Financial stress is serious. It was identified as the number one cause of stress in a 2009 study by the American Psychological Association. Financial stress is associated with increases in:
When people are in crisis, they may seek help and resources through community, military and faith-based programs. The focus is often on addressing the immediate need for food, shelter, medical care and safety. But then what? People who have received help may then find themselves in a similar situation again even. This is true even if they had been lucky enough to receive training on financial management skills: how to budget, get out of debt, shop wisely and save. Knowledge, alone, may not be enough. Today there is more awareness that emotional money triggers have tremendous influence on our financial choices.
Recently there has been a lot of focus on understanding emotional triggers and how they influence financial behaviors. For example, a single mom works two jobs. She’s exhausted and feels guilty that a sitter is putting her kids to bed each night. She commits to saving $20 a week for an emergency fund. What are the emotional triggers that will sabotage her good intentions?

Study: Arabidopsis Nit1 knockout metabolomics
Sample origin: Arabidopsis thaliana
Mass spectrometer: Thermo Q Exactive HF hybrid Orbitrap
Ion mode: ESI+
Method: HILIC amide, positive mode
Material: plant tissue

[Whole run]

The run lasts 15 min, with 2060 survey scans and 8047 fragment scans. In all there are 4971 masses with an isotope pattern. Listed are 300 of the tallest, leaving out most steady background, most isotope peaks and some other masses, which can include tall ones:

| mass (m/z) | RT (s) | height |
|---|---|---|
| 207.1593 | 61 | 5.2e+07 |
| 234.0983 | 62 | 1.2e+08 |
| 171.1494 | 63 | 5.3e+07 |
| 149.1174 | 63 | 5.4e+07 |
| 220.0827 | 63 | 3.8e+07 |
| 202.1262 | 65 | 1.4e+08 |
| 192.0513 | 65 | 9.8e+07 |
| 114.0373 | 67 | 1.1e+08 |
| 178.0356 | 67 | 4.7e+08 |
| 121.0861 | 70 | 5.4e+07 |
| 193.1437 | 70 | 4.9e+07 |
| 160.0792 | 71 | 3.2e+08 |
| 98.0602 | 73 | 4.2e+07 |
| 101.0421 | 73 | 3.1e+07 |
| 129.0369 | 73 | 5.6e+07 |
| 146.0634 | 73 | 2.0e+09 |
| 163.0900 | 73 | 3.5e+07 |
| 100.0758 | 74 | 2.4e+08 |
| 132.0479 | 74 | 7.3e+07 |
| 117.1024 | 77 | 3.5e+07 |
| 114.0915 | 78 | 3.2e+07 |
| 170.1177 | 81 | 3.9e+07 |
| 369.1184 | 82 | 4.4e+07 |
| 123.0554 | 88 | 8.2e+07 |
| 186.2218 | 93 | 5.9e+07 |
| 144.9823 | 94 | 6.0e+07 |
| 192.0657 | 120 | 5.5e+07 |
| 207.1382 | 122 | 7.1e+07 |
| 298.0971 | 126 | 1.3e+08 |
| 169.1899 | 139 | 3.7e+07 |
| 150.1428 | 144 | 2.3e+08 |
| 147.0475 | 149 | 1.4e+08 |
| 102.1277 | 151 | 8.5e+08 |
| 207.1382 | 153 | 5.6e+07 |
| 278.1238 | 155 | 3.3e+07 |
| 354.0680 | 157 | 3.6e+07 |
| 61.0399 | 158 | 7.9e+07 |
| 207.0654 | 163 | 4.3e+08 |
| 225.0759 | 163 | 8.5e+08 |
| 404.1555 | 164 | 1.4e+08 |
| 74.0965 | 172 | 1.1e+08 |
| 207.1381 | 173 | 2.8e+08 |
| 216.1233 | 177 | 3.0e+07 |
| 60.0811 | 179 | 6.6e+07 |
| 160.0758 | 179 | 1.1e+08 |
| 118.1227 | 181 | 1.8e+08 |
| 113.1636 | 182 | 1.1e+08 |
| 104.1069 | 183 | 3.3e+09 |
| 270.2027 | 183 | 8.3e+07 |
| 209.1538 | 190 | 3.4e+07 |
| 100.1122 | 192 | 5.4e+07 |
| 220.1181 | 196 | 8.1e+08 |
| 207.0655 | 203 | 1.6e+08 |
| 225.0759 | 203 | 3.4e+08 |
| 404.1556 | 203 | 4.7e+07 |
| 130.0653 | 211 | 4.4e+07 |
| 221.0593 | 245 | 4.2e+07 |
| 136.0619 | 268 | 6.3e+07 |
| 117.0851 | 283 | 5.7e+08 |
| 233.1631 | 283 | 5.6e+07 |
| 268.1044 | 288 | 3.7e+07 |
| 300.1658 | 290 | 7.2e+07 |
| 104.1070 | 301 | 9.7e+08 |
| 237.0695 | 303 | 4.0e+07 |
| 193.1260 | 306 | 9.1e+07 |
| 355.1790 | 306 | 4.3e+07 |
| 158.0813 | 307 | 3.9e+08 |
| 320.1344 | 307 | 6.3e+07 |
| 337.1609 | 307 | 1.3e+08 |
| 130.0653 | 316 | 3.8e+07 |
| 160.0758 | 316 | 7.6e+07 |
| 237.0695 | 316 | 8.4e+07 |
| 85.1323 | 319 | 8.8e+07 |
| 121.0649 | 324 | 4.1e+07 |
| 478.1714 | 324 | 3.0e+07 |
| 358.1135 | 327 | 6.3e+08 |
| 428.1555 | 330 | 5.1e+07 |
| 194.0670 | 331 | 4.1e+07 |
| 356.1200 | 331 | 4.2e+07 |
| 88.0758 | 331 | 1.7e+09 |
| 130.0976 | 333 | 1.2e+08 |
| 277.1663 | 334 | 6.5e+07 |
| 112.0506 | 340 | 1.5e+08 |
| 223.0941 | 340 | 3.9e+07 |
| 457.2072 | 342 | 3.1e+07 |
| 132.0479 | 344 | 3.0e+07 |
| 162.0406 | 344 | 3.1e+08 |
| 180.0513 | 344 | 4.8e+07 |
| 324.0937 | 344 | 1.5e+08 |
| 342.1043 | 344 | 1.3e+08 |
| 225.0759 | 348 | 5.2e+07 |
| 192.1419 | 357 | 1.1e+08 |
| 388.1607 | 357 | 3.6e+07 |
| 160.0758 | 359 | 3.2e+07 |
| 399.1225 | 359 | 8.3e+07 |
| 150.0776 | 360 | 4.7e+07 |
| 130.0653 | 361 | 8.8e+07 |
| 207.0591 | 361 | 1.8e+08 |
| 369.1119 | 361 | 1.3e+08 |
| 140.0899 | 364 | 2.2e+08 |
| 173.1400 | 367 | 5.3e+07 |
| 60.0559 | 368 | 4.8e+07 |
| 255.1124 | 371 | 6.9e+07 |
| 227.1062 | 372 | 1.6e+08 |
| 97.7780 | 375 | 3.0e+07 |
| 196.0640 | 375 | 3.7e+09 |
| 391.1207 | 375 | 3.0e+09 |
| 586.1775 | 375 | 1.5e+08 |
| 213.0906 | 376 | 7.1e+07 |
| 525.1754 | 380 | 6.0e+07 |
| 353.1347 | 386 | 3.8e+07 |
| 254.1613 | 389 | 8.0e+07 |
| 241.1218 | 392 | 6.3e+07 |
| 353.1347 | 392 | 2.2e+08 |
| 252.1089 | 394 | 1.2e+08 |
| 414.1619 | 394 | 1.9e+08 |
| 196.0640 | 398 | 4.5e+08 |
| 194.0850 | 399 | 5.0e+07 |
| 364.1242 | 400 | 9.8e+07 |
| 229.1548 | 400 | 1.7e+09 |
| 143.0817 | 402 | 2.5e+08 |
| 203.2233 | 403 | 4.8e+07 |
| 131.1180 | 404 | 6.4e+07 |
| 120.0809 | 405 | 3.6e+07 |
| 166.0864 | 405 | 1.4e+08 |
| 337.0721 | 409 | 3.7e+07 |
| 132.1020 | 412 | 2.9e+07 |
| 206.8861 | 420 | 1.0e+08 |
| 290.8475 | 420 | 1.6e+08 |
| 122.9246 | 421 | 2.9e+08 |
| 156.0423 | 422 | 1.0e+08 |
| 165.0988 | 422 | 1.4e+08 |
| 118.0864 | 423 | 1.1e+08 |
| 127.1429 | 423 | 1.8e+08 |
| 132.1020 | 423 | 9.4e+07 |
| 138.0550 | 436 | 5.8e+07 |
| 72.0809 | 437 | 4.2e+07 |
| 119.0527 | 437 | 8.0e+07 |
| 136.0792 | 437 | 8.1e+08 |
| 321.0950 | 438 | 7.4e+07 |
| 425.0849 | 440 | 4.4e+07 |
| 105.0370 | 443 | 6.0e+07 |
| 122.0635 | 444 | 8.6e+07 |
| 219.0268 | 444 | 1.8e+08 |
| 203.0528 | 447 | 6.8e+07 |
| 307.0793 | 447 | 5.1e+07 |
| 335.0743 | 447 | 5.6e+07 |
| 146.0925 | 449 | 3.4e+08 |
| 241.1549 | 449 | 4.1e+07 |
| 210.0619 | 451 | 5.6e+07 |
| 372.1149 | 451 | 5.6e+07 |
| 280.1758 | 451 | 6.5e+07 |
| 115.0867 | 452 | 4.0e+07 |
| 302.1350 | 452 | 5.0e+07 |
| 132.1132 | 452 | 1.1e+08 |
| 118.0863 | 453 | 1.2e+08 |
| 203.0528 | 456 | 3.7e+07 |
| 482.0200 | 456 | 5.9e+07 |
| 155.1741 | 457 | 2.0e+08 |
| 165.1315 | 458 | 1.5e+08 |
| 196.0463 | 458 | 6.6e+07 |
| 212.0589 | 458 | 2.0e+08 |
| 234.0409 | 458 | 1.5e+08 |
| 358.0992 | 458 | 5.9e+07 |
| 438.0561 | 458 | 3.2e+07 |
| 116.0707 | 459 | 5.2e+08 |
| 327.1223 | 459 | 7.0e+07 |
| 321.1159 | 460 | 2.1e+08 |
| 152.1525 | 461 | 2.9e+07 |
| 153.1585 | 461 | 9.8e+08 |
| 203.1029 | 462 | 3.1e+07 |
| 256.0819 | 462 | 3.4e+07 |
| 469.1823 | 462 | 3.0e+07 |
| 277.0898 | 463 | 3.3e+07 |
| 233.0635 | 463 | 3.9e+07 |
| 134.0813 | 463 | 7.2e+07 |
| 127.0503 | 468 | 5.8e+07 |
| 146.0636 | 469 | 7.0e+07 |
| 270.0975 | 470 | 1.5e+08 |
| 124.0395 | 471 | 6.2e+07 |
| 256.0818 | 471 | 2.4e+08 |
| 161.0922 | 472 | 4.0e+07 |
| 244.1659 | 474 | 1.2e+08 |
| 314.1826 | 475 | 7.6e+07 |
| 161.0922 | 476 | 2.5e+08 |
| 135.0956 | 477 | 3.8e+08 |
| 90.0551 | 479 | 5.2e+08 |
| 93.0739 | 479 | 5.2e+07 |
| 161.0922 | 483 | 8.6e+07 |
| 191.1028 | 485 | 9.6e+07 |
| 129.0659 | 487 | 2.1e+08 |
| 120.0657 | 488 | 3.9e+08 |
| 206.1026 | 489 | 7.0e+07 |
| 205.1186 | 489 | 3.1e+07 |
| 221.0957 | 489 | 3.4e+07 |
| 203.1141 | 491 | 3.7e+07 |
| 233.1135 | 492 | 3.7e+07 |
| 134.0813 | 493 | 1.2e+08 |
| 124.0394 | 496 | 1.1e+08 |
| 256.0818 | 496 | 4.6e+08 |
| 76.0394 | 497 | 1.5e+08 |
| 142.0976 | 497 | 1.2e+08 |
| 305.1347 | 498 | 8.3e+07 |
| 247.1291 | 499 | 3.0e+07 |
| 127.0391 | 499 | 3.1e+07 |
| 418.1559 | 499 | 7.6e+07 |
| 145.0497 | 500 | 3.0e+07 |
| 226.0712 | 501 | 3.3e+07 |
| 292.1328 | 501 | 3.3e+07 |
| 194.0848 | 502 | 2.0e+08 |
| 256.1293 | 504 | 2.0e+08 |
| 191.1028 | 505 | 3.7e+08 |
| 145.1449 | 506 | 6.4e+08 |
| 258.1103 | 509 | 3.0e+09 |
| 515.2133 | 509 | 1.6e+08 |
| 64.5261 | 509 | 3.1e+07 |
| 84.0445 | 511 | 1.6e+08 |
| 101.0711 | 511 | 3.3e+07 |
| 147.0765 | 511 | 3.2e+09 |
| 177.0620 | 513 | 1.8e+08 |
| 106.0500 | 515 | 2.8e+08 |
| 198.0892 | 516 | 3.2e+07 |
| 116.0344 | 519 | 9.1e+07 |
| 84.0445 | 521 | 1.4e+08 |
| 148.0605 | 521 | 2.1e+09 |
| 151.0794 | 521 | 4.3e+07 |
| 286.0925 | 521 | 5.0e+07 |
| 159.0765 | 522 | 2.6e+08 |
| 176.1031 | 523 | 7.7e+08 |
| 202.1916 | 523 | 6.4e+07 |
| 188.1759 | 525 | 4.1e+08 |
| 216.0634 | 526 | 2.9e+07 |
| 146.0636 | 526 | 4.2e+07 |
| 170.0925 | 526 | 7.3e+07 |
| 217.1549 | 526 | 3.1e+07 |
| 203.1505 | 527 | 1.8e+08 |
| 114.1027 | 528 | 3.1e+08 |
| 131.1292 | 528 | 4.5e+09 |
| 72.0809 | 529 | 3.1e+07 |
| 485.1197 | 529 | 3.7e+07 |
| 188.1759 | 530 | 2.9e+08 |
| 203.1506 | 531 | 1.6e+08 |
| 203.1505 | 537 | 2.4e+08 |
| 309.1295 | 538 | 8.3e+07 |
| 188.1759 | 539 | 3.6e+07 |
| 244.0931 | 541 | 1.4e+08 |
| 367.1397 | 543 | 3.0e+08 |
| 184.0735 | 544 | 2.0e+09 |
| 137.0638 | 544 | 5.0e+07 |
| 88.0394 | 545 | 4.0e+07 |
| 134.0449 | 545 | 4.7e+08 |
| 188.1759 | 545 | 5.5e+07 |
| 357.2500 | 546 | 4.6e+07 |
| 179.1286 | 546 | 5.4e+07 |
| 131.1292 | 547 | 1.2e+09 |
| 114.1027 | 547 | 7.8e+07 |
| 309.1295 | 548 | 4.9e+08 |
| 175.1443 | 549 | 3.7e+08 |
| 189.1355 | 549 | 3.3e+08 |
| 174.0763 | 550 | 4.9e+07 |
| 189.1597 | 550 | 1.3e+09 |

Once we can help people identify their emotional triggers, we can help them find the right strategies to be prepared for the times their emotions will kick in. By helping them be prepared, they are more likely to be successful!
Money Habitudes cards will identify their emotional triggers and provide suggested activities if any Habitude is being overused. The Professional Guide includes: (1) How to set SMART goals; (2) how to predict and overcome obstacles and (3) 67 Action Steps classified by the Habitudes they work for.